Superman: Lost #1 introduces readers to a new miniseries reuniting writer Christopher Priest and artist Carlo Pagulayan, the critically-acclaimed Deathstroke creative team, focused upon Superman returning from a 20-year voyage that takes fewer than 24 hours on Earth. While the first issue is oriented toward laying out the premise, characters, and various sub-plots, it clearly invokes the rich thematic work that made Deathstroke a stand out series for years. That potent foundation combined with Pagulayan's stunning work with figures and faces makes for a promising start to what could prove to be a highlight of modern Superman lore.
The issue features a stunning rescue sequence in which the Justice League averts an international incident by fishing a sunken Chinese sub from international waters, which calls to both Priest's ever present interest in infusing superhero stories with modern geopolitics and his impressive, but overlooked run on Justice League. From a stunning splash in which most of the team is engaged to constant reevaluations of each unique members purpose in a complex operation, it builds a well-considered, non-violent series of action-oriented pages. They prove to be an excellent showcase for Pagulayan's depth-laden panels and kinetic forms.
Yet the most impressive sequence in the issue is the one immediately preceding it where Superman is shown returning home from the mission. It is everything readers do not expect from a Priest-Pagulayan joint; a slow, quiet build in which the most powerful form in each panel is eerily silent. Superman's return foreshadows the enormity of what he has just experienced and a story only begun in this issue, and it plays like a horror comic.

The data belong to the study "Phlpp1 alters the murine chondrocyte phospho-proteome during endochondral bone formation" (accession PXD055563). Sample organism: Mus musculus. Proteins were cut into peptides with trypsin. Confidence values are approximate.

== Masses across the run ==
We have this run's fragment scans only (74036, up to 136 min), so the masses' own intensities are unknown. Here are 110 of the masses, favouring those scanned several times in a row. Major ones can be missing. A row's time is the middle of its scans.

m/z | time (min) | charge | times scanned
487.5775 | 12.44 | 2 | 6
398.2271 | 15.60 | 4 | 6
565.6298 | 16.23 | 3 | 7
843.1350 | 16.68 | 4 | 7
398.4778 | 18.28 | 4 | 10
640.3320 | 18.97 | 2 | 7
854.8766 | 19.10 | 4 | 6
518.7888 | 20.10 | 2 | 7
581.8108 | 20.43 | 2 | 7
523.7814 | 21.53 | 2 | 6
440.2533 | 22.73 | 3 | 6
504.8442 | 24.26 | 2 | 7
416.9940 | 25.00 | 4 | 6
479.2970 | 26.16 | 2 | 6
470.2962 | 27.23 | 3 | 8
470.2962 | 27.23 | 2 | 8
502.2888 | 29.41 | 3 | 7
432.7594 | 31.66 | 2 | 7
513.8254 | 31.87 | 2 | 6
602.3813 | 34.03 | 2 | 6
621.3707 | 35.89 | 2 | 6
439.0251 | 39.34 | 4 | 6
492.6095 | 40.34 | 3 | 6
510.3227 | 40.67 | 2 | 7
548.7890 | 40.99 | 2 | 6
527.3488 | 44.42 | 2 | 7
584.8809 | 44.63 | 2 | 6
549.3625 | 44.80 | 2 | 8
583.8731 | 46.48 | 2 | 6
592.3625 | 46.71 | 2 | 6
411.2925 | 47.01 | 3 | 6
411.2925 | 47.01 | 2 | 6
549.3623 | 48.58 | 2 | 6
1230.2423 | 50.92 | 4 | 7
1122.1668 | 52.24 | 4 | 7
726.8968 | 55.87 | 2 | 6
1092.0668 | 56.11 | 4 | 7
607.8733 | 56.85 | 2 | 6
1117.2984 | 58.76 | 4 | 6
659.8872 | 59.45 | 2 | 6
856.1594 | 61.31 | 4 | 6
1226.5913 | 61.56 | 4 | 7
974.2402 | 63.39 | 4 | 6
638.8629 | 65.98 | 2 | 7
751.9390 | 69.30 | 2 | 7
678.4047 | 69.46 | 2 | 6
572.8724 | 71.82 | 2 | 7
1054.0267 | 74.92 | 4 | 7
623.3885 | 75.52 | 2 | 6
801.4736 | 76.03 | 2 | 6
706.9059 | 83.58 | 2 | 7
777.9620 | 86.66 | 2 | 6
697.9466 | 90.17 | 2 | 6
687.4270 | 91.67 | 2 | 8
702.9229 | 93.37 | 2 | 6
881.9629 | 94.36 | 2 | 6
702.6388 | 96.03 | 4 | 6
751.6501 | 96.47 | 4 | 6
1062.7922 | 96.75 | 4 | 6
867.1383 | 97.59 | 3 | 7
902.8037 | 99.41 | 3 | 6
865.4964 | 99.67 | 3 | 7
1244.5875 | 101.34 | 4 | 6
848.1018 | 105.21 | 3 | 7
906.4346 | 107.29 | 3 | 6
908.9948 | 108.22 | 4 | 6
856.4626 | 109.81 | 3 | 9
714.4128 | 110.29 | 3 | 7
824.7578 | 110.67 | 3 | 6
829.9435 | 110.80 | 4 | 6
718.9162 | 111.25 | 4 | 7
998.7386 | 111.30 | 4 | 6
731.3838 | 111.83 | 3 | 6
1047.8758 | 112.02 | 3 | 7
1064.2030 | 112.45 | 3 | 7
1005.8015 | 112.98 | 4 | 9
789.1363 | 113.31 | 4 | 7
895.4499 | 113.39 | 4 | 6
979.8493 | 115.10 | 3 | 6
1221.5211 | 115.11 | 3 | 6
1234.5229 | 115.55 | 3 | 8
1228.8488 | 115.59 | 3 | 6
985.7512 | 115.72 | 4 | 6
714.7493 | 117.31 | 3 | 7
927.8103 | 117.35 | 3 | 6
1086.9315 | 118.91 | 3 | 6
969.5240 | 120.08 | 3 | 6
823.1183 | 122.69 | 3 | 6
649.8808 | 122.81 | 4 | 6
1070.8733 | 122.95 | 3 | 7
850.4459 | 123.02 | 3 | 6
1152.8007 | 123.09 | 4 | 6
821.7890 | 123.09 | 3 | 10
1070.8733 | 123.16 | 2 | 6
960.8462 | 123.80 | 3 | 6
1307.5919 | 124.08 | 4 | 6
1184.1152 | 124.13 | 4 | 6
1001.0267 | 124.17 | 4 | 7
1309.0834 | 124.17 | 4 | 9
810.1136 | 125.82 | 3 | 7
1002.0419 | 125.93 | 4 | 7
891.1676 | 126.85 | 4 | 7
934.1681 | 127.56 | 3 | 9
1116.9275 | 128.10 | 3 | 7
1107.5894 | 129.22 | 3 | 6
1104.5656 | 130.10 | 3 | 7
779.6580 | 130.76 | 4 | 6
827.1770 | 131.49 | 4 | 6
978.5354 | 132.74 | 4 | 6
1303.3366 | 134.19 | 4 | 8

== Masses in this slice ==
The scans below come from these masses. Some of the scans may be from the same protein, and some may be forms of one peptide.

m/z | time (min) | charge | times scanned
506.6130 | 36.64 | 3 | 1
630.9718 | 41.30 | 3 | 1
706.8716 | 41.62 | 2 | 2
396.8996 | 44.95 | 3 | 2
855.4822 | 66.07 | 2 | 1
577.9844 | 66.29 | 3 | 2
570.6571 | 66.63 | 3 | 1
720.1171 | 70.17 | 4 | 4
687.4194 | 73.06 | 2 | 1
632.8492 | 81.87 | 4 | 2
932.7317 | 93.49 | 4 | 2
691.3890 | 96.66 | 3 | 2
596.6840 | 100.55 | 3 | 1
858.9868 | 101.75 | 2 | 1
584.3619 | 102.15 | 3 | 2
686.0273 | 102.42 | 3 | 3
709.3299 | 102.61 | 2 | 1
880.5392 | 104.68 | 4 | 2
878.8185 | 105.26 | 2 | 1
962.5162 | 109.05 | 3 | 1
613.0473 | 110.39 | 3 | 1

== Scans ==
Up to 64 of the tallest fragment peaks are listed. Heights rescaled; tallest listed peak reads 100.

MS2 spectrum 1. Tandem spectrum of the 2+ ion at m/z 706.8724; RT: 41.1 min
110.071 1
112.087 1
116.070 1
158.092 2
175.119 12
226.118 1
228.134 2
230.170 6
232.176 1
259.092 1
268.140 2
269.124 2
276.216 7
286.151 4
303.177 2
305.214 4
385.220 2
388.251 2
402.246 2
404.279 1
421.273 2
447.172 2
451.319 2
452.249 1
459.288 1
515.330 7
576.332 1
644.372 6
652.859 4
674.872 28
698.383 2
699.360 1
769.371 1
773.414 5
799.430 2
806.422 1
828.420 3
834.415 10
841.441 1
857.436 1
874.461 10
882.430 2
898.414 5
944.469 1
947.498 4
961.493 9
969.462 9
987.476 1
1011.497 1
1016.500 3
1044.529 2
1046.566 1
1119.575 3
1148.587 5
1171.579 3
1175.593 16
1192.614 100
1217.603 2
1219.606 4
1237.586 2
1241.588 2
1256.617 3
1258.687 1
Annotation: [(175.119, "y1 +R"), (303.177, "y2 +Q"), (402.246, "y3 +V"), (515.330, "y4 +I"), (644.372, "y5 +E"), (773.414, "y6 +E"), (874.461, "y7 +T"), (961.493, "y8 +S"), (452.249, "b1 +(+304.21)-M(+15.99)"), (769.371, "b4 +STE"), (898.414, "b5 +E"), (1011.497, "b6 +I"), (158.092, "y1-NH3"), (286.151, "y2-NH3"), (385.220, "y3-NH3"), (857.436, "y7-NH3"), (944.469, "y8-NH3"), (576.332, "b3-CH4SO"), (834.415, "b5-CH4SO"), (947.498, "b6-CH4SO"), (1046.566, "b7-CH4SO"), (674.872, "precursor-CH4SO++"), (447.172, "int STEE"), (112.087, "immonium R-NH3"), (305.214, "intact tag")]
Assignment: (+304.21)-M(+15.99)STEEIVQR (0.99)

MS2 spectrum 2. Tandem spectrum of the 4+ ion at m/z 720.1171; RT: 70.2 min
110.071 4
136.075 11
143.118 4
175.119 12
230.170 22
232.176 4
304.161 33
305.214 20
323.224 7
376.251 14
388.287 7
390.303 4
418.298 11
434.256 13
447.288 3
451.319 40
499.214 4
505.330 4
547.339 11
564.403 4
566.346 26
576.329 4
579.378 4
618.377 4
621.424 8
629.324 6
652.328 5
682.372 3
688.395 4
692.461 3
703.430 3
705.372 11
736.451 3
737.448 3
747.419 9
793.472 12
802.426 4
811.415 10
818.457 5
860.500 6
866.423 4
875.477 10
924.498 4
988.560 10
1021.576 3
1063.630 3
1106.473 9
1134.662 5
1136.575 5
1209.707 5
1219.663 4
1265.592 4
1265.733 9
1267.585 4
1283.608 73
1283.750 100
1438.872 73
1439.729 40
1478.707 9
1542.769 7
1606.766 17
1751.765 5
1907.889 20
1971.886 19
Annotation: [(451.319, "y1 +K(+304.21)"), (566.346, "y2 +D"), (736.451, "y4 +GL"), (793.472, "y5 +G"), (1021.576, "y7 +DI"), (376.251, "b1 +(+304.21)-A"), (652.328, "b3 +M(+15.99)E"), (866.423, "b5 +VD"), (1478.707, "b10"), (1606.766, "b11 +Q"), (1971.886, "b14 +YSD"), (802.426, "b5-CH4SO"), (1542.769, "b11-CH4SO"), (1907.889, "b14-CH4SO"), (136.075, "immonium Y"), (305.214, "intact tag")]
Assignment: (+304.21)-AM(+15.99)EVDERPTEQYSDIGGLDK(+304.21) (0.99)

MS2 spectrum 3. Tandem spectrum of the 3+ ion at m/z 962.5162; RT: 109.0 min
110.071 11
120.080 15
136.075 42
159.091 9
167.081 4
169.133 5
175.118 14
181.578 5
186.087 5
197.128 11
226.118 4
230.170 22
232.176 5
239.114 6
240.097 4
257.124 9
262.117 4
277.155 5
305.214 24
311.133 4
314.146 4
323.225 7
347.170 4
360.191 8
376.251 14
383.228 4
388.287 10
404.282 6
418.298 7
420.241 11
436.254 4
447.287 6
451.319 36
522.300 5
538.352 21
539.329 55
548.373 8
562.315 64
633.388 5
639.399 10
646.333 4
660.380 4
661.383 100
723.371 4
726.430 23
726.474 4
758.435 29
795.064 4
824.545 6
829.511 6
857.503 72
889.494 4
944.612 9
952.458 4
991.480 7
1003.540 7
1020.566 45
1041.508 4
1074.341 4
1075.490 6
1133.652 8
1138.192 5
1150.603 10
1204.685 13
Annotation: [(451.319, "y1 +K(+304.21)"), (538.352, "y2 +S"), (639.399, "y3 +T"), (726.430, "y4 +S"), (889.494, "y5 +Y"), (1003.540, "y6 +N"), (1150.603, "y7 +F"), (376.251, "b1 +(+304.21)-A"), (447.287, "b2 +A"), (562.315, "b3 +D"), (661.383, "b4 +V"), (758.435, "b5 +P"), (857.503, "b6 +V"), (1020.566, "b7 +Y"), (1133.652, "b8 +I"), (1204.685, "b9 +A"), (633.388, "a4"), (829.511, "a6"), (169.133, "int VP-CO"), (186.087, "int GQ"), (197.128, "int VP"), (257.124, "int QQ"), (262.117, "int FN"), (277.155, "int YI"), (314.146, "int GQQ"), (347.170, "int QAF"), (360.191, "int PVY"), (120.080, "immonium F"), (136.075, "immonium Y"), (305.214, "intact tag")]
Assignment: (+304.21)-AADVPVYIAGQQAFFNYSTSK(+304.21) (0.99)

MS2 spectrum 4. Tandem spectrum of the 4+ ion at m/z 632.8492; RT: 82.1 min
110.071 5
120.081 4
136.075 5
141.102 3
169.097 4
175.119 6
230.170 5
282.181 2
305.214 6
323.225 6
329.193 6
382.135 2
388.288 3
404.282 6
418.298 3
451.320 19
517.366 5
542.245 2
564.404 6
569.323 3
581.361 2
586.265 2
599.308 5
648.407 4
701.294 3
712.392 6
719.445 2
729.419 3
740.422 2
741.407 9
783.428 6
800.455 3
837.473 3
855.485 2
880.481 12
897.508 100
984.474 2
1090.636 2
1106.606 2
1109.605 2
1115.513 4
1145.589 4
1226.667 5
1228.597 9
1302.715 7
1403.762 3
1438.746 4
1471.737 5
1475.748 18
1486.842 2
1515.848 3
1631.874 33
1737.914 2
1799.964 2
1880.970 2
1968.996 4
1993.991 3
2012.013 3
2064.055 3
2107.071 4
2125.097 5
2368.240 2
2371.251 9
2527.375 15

It's this appreciation of how time is displayed in comics, shifting from the very sudden to the utterly still, that cues readers into the miniseries' focus on time and experience. Even though the nature of the journey has not been explored, its impact is already felt. As a result, Superman: Lost #1 delivers far more than the premise found in its solicit.
There's plenty of groundwork being laid for the story to come, as well. The issue opens with Lois Lane investigating the misdeeds of a U.S. Senator right after that Senator's aide careens off a cliff with a million dollars. Despite the sci-fi hook that takes Superman away for decades while fighting alongside the Justice League, Superman: Lost seems equally interested in his partner. Lois' investigation grounds the story in an elevated form of daily life in the 2020s and suggests that immediate problems merit consideration alongside the existential crisis now facing her husband. It redounds to the issue's quality that even this crisis is primarily observed through Lois' observations of what has occurred. Priest and Pagulayan's work on Deathstroke regularly engaged with borderline-absurd concepts, but the humanization of their characters and unwillingness to sidestep those concepts' impact is what made the series sing. That same attention and focus are present here.
Superman: Lost #1 provides readers an introduction to a high-concept Superman miniseries prepared to stand alone from the multiversal drama surrounding the character in continuity. It capably lays out the concept, but more importantly addresses what that conflict will reveal. The issue's focus on Superman and Lois' relationship, the stress and strain of their different careers, and how these relate to a broader appreciation of time and perspective promises a big story filled with weighty thematic material ahead. Even after only one issue, it's already clear this isn't to be missed by Superman fans.
Published by DC Comics
On March 14, 2023
Written by Priest and Carlo Pagulayan
Art by Carlo Pagulayan and Jason Paz
Colors by Jeromy Cox
Letters by Willie Schubert
Cover by Carlo Pagulayan, Jason Paz, and Elmer Santos